Supporting financial inclusion of refugees in Uganda

In November 2019, the Swedish International Development Cooperation Agency (Sida), the United Nations High Commissioner for Refugees (UNHCR) and the Grameen Crédit Agricole Foundation launched a three-year programme to promote access to financial and non-financial services for refugees and host communities in Uganda. This is a unique programme designed to inspire microfinance investors and microfinance institutions to extend their financial services to refugees.

Within this framework, the Grameen Crédit Agricole Foundation is in charge of managing technical assistance and support for microfinance institutions so that they develop a range of products and services tailored to refugee populations. The Foundation also grants loans to institutions to provide them with the necessary resources for loans to refugees and host communities.

UGAFODE: First funded institution

The first institution supported under this programme is UGAFODE Microfinance Limited. Thanks to a loan equivalent to € 540,000 and the technical support provided, UGAFODE has opened an agency in the Nakivale refugee camp, in the district of Isingiro, which will help strengthen the resilience and autonomy of refugees in the host communities.

For UGAFODE, this programme follows a successful pilot financial inclusion project for refugees in Kampala. Thanks to the support offered under the programme, and the loan from the Grameen Crédit Agricole Foundation, thousands of refugees will be able to access credit and money transfer services.

Refugees will also receive training in entrepreneurial management that will equip them with essential skills such as developing business plans, financial management, pricing and marketing.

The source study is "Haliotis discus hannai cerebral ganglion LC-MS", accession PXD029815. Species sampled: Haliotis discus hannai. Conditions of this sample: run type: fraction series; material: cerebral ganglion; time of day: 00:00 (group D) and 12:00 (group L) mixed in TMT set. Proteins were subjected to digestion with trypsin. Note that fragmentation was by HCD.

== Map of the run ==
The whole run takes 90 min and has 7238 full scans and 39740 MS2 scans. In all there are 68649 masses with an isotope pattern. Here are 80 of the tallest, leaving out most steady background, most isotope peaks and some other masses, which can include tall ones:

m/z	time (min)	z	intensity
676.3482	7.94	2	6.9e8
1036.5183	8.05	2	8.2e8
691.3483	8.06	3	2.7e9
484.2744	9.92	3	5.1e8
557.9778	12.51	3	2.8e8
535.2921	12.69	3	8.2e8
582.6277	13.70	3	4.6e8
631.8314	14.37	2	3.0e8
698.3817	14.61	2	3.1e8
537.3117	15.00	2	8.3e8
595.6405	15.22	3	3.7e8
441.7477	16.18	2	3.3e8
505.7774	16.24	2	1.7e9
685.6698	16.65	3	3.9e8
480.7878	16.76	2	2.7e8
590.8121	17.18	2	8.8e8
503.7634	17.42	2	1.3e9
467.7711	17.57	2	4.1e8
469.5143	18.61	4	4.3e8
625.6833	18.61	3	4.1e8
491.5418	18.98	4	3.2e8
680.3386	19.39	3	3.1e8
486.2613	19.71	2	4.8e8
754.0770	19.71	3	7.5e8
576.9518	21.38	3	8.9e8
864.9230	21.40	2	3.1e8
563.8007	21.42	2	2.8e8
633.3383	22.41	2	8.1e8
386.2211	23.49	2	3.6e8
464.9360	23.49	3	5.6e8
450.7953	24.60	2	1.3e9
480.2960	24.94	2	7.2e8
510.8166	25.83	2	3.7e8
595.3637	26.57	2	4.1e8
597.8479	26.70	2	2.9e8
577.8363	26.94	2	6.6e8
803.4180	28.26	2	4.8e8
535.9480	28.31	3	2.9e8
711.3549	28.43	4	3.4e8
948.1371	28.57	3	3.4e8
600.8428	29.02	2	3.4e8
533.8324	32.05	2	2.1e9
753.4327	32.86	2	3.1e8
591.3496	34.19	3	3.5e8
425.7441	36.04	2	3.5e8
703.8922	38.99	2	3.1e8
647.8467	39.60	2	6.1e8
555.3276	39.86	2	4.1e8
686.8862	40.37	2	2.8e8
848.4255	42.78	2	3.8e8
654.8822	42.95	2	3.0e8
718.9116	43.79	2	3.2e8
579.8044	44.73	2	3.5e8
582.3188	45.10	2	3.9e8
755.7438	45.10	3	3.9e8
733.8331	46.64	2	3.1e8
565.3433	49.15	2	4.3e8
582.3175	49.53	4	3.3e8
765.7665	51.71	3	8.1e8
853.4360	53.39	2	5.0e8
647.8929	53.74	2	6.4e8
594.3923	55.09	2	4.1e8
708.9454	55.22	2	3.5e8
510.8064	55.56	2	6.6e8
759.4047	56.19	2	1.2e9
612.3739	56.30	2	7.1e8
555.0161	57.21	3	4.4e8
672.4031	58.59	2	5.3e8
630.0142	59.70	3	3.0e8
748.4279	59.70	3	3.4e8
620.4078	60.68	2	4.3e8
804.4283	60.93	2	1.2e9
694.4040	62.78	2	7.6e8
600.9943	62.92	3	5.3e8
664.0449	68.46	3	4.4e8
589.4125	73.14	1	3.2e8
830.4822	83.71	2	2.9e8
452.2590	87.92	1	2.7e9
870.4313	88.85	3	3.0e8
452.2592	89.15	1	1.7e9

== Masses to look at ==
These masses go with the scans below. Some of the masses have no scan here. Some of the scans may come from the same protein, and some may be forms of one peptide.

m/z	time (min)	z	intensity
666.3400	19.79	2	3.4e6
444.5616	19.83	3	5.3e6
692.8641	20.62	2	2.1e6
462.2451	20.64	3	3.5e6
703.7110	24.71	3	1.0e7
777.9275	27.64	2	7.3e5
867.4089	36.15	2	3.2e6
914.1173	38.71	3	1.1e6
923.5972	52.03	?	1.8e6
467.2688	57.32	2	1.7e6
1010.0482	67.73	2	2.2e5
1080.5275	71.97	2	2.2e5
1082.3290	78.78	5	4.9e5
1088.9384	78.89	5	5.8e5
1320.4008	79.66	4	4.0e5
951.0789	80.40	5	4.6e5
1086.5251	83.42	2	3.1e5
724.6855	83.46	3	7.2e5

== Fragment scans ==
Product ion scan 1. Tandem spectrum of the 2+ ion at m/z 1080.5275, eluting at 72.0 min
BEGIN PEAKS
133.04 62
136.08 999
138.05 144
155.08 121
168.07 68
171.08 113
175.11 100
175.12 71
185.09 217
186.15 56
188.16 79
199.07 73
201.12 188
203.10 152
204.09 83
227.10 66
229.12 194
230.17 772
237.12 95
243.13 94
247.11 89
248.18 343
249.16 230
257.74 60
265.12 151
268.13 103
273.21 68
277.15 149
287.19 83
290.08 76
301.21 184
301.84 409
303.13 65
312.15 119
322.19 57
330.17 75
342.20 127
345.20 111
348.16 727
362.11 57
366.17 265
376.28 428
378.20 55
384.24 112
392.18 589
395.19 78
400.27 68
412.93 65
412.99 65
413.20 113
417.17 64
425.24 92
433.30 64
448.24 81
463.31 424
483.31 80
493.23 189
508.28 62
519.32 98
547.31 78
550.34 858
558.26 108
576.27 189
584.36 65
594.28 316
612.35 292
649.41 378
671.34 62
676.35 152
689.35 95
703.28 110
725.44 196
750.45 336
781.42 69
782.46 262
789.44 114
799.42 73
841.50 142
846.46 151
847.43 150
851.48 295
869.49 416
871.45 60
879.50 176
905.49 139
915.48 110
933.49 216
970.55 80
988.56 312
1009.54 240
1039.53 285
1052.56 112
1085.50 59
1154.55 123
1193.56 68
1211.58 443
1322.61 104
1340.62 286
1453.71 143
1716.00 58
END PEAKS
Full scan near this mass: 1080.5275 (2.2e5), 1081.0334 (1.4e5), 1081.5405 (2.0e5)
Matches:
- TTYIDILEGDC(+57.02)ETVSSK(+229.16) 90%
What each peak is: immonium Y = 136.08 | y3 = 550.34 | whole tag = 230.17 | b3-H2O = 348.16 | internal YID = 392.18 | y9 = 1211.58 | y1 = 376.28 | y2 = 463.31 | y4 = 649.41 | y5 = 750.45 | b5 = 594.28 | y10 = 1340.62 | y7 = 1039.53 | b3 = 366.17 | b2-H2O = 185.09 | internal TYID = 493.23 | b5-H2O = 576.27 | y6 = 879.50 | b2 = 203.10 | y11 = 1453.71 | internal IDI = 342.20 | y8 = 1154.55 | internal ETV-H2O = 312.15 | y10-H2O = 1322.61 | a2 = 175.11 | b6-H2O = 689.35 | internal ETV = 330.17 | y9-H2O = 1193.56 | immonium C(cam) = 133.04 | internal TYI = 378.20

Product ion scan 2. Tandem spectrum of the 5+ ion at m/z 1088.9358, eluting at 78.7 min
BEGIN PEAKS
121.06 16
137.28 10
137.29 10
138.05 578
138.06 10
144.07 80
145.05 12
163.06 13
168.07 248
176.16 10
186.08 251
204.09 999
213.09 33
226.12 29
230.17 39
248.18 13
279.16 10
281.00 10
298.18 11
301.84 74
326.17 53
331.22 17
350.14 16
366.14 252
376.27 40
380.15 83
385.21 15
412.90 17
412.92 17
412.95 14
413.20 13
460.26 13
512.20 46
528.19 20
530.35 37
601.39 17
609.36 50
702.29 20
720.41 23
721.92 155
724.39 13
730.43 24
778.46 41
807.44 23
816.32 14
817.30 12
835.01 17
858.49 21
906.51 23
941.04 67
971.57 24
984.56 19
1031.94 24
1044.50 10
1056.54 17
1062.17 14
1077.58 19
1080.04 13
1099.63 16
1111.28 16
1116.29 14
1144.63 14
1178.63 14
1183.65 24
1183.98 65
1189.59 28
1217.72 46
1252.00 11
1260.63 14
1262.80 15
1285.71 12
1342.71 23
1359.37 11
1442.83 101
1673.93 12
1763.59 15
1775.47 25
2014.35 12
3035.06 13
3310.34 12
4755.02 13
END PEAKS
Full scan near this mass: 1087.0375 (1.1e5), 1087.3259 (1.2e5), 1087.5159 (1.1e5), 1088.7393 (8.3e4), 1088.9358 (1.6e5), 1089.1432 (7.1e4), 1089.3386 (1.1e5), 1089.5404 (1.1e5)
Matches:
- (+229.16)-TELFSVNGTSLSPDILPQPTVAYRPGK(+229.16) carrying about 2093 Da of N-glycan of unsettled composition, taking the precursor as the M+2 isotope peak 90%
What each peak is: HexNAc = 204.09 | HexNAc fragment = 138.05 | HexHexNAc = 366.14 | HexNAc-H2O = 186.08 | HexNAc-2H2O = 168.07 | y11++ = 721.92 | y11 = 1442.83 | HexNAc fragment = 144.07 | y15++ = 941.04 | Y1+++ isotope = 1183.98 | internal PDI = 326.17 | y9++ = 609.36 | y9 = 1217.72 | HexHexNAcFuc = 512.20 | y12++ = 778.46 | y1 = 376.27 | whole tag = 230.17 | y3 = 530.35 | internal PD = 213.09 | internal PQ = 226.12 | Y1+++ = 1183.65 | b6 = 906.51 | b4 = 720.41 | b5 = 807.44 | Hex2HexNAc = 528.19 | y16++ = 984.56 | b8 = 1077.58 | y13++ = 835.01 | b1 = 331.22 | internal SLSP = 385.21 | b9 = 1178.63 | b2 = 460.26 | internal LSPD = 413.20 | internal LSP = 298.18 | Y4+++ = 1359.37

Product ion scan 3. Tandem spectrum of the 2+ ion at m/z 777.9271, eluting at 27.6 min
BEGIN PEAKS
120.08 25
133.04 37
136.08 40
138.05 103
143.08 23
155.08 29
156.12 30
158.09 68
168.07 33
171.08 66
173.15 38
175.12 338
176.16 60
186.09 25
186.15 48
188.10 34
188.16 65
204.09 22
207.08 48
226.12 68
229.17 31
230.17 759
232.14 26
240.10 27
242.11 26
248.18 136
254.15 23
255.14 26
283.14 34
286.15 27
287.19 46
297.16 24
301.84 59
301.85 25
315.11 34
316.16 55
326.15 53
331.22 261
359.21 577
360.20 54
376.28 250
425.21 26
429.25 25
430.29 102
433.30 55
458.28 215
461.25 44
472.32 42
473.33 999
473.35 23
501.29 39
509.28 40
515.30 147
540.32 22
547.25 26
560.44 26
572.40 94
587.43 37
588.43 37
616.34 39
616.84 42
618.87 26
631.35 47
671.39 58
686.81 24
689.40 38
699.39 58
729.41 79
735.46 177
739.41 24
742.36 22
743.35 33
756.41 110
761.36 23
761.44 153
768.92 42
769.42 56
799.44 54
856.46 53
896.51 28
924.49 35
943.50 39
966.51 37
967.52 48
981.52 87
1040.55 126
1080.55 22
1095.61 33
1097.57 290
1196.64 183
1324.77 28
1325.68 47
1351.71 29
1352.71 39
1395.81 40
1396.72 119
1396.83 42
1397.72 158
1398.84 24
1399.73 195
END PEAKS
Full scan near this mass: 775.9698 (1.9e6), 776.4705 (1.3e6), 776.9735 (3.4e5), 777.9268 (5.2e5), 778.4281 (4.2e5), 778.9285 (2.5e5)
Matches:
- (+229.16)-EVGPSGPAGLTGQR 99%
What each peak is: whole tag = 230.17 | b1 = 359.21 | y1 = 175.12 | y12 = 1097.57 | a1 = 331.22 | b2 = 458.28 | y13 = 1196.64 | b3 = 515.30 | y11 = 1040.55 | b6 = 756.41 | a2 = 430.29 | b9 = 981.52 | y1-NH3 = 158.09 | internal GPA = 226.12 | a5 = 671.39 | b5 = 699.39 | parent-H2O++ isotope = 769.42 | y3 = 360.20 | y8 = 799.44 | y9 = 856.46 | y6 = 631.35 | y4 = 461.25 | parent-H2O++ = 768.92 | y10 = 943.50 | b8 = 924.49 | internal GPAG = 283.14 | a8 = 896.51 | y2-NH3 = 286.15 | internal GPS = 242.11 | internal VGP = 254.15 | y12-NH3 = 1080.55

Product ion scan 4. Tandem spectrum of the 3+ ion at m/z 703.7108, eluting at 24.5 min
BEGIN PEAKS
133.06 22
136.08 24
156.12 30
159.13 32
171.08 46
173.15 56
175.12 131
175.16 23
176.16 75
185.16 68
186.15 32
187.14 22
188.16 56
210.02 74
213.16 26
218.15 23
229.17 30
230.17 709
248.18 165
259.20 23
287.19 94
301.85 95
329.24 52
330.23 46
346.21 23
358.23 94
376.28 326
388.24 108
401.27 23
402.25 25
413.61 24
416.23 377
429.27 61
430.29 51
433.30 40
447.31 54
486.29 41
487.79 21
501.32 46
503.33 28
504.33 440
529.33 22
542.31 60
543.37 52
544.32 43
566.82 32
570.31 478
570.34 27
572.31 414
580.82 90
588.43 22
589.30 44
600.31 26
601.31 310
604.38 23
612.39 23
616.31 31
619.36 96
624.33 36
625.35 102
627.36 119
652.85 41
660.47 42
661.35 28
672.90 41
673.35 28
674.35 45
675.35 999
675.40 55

Funding for other microfinance institutions is being analysed within this programme to support refugees and host communities. In total, nearly 100,000 Ugandan refugees and hosts are expected to be able to access financial services and training through the programme, 70% of them women. The project will support the creation and development of small businesses in sectors such as agriculture, crafts, catering and commerce.

For more information on the programme, click here.

A resumption of activities under operational and financial constraints

ADA, Inpulse and the Grameen Crédit Agricole Foundation have joined forces to closely monitor and analyze the effects of the COVID-19 crisis among their partners around the world. This monitoring will be carried out periodically throughout the year 2020 with the purpose of evaluating the evolution of the crisis. Through this regular and close analysis, we hope to contribute, in our own way, to the structuring of strategies and solutions tailored to the needs of our partners, as well as the dissemination and exchange of information among the different actors in the sector.(1)

In short

This article is based on the answers provided between July 23rd and August 6th 2020 by 91 partners located in 42 countries, split between Europe, Africa, Asia and Latin America (2). Feedback from these microfinance institutions (MFIs) allows us to observe the continuous evolution of the sanitary crisis linked to the COVID-19 virus. While the measures to reopen borders and to revive the economy have multiplied during the month of July, our partners mention significantly that the virus now directly affects their customers and employees.

In such an uncertain and evolving context, MFIs have been braving the challenges they face for more than a quarter now. With operational difficulties still ongoing, institutions remain vigilant about their portfolios and the risk they carry, which seems to have stabilized overall, albeit at a much higher level than before the crisis. Nevertheless, some signals are encouraging on other issues. For example, the vast majority of MFIs believe that they can survive the crisis without major strategic changes. In addition, it appears that the issue of liquidity has been rather well managed since the beginning of the crisis.

However, the battle against the virus is not won, and its repercussions are particularly strong on the informal sector of the economy. It appears that clients in the informal economy are more affected, particularly as they do not ultimately benefit from the aid measures that states can provide. Nonetheless, MFIs are sensitive to these needs and some of our partners are considering providing specific services to help their clients cope with the crisis.